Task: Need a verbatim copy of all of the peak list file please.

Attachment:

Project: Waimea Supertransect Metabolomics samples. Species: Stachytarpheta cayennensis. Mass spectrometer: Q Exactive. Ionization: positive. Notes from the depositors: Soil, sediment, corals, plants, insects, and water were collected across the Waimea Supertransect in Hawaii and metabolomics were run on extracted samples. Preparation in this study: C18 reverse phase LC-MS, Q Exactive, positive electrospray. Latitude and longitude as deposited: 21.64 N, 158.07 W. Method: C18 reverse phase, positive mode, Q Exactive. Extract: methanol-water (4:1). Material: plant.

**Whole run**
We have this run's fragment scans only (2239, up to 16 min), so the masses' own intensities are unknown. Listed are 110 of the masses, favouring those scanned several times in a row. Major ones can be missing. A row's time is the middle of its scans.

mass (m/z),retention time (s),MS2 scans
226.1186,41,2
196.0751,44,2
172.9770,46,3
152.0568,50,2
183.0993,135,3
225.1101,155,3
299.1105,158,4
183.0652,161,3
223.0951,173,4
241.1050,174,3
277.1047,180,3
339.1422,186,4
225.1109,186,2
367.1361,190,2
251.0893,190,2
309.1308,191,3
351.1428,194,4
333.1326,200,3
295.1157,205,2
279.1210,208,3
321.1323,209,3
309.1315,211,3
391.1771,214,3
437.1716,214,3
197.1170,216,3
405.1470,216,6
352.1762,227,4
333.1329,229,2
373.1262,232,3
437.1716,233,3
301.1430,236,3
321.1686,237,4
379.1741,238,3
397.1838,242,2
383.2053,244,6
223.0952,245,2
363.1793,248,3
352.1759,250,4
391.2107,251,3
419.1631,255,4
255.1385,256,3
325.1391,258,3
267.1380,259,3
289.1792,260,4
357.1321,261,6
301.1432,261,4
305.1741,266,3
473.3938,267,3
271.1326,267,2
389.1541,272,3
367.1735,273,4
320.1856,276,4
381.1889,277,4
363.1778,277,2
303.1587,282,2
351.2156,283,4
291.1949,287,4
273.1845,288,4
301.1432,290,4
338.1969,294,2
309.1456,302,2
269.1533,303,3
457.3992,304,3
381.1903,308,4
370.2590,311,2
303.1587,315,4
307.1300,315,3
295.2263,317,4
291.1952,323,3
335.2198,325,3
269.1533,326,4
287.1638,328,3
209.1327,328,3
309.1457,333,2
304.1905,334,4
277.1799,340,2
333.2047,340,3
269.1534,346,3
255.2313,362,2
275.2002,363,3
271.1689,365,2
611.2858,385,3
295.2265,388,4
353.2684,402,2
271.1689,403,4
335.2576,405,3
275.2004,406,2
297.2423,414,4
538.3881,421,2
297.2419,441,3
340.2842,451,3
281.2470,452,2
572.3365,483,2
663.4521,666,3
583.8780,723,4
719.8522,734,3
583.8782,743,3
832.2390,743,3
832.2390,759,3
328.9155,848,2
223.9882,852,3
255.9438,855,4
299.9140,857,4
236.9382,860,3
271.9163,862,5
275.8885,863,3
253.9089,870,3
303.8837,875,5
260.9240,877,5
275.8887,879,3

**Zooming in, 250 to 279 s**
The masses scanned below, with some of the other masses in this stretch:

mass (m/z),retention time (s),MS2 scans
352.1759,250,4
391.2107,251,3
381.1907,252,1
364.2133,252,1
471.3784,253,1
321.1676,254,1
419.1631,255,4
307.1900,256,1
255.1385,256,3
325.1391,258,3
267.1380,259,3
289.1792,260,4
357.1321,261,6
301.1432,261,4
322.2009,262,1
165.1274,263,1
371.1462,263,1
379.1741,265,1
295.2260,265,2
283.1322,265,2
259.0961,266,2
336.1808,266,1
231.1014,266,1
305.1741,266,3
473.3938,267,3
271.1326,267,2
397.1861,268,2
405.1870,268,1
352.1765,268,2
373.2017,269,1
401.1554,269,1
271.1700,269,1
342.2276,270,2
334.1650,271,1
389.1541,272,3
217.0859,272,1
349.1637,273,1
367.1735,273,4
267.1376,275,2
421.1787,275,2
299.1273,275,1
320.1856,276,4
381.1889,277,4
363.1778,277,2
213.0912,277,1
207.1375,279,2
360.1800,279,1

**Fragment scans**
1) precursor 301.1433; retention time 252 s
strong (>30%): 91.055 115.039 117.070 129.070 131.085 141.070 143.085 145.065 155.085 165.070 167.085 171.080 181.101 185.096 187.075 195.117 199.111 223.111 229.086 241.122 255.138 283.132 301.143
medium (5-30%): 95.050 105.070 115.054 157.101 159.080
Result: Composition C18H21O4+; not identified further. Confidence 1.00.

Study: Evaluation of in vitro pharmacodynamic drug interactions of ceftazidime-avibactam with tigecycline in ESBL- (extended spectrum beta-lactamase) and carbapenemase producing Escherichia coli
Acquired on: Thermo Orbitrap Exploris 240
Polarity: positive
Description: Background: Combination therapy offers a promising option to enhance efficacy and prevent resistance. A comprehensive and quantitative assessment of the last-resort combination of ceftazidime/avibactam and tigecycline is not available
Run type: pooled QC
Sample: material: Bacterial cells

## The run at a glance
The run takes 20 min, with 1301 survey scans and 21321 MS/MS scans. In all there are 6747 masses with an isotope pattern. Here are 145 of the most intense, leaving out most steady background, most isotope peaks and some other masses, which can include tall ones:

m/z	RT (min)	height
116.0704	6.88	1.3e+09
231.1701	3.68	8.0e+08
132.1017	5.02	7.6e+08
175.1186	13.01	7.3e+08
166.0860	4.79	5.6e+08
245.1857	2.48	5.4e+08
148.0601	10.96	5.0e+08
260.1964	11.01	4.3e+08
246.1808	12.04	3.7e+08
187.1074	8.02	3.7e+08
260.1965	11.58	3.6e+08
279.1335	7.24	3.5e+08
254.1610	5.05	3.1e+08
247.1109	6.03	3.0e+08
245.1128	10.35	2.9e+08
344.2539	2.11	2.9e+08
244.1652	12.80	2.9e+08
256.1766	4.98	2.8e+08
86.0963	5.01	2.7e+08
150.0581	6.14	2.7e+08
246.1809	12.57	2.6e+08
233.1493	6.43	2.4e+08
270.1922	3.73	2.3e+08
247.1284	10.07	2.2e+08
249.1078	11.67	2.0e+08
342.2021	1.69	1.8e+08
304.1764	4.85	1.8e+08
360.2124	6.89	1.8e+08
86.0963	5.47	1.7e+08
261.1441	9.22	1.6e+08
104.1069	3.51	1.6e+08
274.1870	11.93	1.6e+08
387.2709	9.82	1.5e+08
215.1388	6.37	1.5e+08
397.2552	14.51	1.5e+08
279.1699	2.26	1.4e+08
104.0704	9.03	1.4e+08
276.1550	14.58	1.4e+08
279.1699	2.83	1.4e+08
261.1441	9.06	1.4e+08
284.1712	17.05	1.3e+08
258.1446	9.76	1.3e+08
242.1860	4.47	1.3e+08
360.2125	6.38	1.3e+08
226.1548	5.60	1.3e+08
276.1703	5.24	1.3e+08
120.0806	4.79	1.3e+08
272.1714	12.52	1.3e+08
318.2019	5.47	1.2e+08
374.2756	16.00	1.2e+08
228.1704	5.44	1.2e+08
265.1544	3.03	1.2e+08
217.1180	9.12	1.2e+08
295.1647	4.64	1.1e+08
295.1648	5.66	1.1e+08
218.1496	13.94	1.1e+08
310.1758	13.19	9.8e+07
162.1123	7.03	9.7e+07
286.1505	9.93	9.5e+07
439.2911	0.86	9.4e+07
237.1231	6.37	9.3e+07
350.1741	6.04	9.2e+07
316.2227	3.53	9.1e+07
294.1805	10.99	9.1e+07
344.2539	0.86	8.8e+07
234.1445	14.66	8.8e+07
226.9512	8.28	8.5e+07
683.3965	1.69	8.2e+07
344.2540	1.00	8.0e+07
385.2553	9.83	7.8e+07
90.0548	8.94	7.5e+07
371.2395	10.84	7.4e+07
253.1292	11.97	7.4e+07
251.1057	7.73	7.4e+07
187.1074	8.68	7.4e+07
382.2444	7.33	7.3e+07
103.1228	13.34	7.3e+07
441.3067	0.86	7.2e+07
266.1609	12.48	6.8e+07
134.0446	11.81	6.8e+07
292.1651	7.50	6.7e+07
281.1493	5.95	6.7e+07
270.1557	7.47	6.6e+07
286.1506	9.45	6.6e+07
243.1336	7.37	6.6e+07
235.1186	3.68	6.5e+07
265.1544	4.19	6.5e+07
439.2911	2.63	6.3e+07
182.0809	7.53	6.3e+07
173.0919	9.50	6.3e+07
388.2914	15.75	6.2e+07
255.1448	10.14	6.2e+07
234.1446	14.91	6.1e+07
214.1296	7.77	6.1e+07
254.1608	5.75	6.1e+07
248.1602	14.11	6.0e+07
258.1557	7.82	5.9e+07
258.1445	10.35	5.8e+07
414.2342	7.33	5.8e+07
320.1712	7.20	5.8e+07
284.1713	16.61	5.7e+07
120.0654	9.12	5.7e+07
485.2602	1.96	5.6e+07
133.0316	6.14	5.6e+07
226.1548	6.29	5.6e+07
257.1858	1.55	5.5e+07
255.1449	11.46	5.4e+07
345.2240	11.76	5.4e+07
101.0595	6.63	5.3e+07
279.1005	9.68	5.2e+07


Project: Waimea Supertransect Metabolomics samples. Species: Stachytarpheta cayennensis. Mass spectrometer: Q Exactive. Ionization: positive. Notes from the depositors: Soil, sediment, corals, plants, insects, and water were collected across the Waimea Supertransect in Hawaii and metabolomics were run on extracted samples. Preparation in this study: C18 reverse phase LC-MS, Q Exactive, positive electrospray. Latitude and longitude as deposited: 21.64 N, 158.07 W. Method: C18 reverse phase, positive mode, Q Exactive. Extract: methanol-water (4:1). Material: plant.

**Whole run**
We have this run's fragment scans only (2239, up to 16 min), so the masses' own intensities are unknown. Listed are 110 of the masses, favouring those scanned several times in a row. Major ones can be missing. A row's time is the middle of its scans.

mass (m/z),retention time (s),MS2 scans
226.1186,41,2
196.0751,44,2
172.9770,46,3
152.0568,50,2
183.0993,135,3
225.1101,155,3
299.1105,158,4
183.0652,161,3
223.0951,173,4
241.1050,174,3
277.1047,180,3
339.1422,186,4
225.1109,186,2
367.1361,190,2
251.0893,190,2
309.1308,191,3
351.1428,194,4
333.1326,200,3
295.1157,205,2
279.1210,208,3
321.1323,209,3
309.1315,211,3
391.1771,214,3
437.1716,214,3
197.1170,216,3
405.1470,216,6
352.1762,227,4
333.1329,229,2
373.1262,232,3
437.1716,233,3
301.1430,236,3
321.1686,237,4
379.1741,238,3
397.1838,242,2
383.2053,244,6
223.0952,245,2
363.1793,248,3
352.1759,250,4
391.2107,251,3
419.1631,255,4
255.1385,256,3
325.1391,258,3
267.1380,259,3
289.1792,260,4
357.1321,261,6
301.1432,261,4
305.1741,266,3
473.3938,267,3
271.1326,267,2
389.1541,272,3
367.1735,273,4
320.1856,276,4
381.1889,277,4
363.1778,277,2
303.1587,282,2
351.2156,283,4
291.1949,287,4
273.1845,288,4
301.1432,290,4
338.1969,294,2
309.1456,302,2
269.1533,303,3
457.3992,304,3
381.1903,308,4
370.2590,311,2
303.1587,315,4
307.1300,315,3
295.2263,317,4
291.1952,323,3
335.2198,325,3
269.1533,326,4
287.1638,328,3
209.1327,328,3
309.1457,333,2
304.1905,334,4
277.1799,340,2
333.2047,340,3
269.1534,346,3
255.2313,362,2
275.2002,363,3
271.1689,365,2
611.2858,385,3
295.2265,388,4
353.2684,402,2
271.1689,403,4
335.2576,405,3
275.2004,406,2
297.2423,414,4
538.3881,421,2
297.2419,441,3
340.2842,451,3
281.2470,452,2
572.3365,483,2
663.4521,666,3
583.8780,723,4
719.8522,734,3
583.8782,743,3
832.2390,743,3
832.2390,759,3
328.9155,848,2
223.9882,852,3
255.9438,855,4
299.9140,857,4
236.9382,860,3
271.9163,862,5
275.8885,863,3
253.9089,870,3
303.8837,875,5
260.9240,877,5
275.8887,879,3

**Zooming in, 250 to 279 s**
The masses scanned below, with some of the other masses in this stretch:

mass (m/z),retention time (s),MS2 scans
352.1759,250,4
391.2107,251,3
381.1907,252,1
364.2133,252,1
471.3784,253,1
321.1676,254,1
419.1631,255,4
307.1900,256,1
255.1385,256,3
325.1391,258,3
267.1380,259,3
289.1792,260,4
357.1321,261,6
301.1432,261,4
322.2009,262,1
165.1274,263,1
371.1462,263,1
379.1741,265,1
295.2260,265,2
283.1322,265,2
259.0961,266,2
336.1808,266,1
231.1014,266,1
305.1741,266,3
473.3938,267,3
271.1326,267,2
397.1861,268,2
405.1870,268,1
352.1765,268,2
373.2017,269,1
401.1554,269,1
271.1700,269,1
342.2276,270,2
334.1650,271,1
389.1541,272,3
217.0859,272,1
349.1637,273,1
367.1735,273,4
267.1376,275,2
421.1787,275,2
299.1273,275,1
320.1856,276,4
381.1889,277,4
363.1778,277,2
213.0912,277,1
207.1375,279,2
360.1800,279,1

**Fragment scans**
1) precursor 301.1433; retention time 252 s
strong (>30%): 91.055 115.039 117.070 129.070 131.085 141.070 143.085 145.065 155.085 165.070 167.085 171.080 181.101 185.096 187.075 195.117 199.111 223.111 229.086 241.122 255.138 283.132 301.143
medium (5-30%): 95.050 105.070 115.054 157.101 159.080
Result: Composition C18H21O4+; not identified further. Confidence 1.00.

Study: Evaluation of in vitro pharmacodynamic drug interactions of ceftazidime-avibactam with tigecycline in ESBL- (extended spectrum beta-lactamase) and carbapenemase producing Escherichia coli
Acquired on: Thermo Orbitrap Exploris 240
Polarity: positive
Description: Background: Combination therapy offers a promising option to enhance efficacy and prevent resistance. A comprehensive and quantitative assessment of the last-resort combination of ceftazidime/avibactam and tigecycline is not available
Run type: pooled QC
Sample: material: Bacterial cells

## The run at a glance
The run takes 20 min, with 1301 survey scans and 21321 MS/MS scans. In all there are 6747 masses with an isotope pattern. Here are 145 of the most intense, leaving out most steady background, most isotope peaks and some other masses, which can include tall ones:

m/z	RT (min)	height
116.0704	6.88	1.3e+09
231.1701	3.68	8.0e+08
132.1017	5.02	7.6e+08
175.1186	13.01	7.3e+08
166.0860	4.79	5.6e+08
245.1857	2.48	5.4e+08
148.0601	10.96	5.0e+08
260.1964	11.01	4.3e+08
246.1808	12.04	3.7e+08
187.1074	8.02	3.7e+08
260.1965	11.58	3.6e+08
279.1335	7.24	3.5e+08
254.1610	5.05	3.1e+08
247.1109	6.03	3.0e+08
245.1128	10.35	2.9e+08
344.2539	2.11	2.9e+08
244.1652	12.80	2.9e+08
256.1766	4.98	2.8e+08
86.0963	5.01	2.7e+08
150.0581	6.14	2.7e+08
246.1809	12.57	2.6e+08
233.1493	6.43	2.4e+08
270.1922	3.73	2.3e+08
247.1284	10.07	2.2e+08
249.1078	11.67	2.0e+08
342.2021	1.69	1.8e+08
304.1764	4.85	1.8e+08
360.2124	6.89	1.8e+08
86.0963	5.47	1.7e+08
261.1441	9.22	1.6e+08
104.1069	3.51	1.6e+08
274.1870	11.93	1.6e+08
387.2709	9.82	1.5e+08
215.1388	6.37	1.5e+08
397.2552	14.51	1.5e+08
279.1699	2.26	1.4e+08
104.0704	9.03	1.4e+08
276.1550	14.58	1.4e+08
279.1699	2.83	1.4e+08
261.1441	9.06	1.4e+08
284.1712	17.05	1.3e+08
258.1446	9.76	1.3e+08
242.1860	4.47	1.3e+08
360.2125	6.38	1.3e+08
226.1548	5.60	1.3e+08
276.1703	5.24	1.3e+08
120.0806	4.79	1.3e+08
272.1714	12.52	1.3e+08
318.2019	5.47	1.2e+08
374.2756	16.00	1.2e+08
228.1704	5.44	1.2e+08
265.1544	3.03	1.2e+08
217.1180	9.12	1.2e+08
295.1647	4.64	1.1e+08
295.1648	5.66	1.1e+08
218.1496	13.94	1.1e+08
310.1758	13.19	9.8e+07
162.1123	7.03	9.7e+07
286.1505	9.93	9.5e+07
439.2911	0.86	9.4e+07
237.1231	6.37	9.3e+07
350.1741	6.04	9.2e+07
316.2227	3.53	9.1e+07
294.1805	10.99	9.1e+07
344.2539	0.86	8.8e+07
234.1445	14.66	8.8e+07
226.9512	8.28	8.5e+07
683.3965	1.69	8.2e+07
344.2540	1.00	8.0e+07
385.2553	9.83	7.8e+07
90.0548	8.94	7.5e+07
371.2395	10.84	7.4e+07
253.1292	11.97	7.4e+07
251.1057	7.73	7.4e+07
187.1074	8.68	7.4e+07
382.2444	7.33	7.3e+07
103.1228	13.34	7.3e+07
441.3067	0.86	7.2e+07
266.1609	12.48	6.8e+07
134.0446	11.81	6.8e+07
292.1651	7.50	6.7e+07
281.1493	5.95	6.7e+07
270.1557	7.47	6.6e+07
286.1506	9.45	6.6e+07
243.1336	7.37	6.6e+07
235.1186	3.68	6.5e+07
265.1544	4.19	6.5e+07
439.2911	2.63	6.3e+07
182.0809	7.53	6.3e+07
173.0919	9.50	6.3e+07
388.2914	15.75	6.2e+07
255.1448	10.14	6.2e+07
234.1446	14.91	6.1e+07
214.1296	7.77	6.1e+07
254.1608	5.75	6.1e+07
248.1602	14.11	6.0e+07
258.1557	7.82	5.9e+07
258.1445	10.35	5.8e+07
414.2342	7.33	5.8e+07
320.1712	7.20	5.8e+07
284.1713	16.61	5.7e+07
120.0654	9.12	5.7e+07
485.2602	1.96	5.6e+07
133.0316	6.14	5.6e+07
226.1548	6.29	5.6e+07
257.1858	1.55	5.5e+07
255.1449	11.46	5.4e+07
345.2240	11.76	5.4e+07
101.0595	6.63	5.3e+07
279.1005	9.68	5.2e+07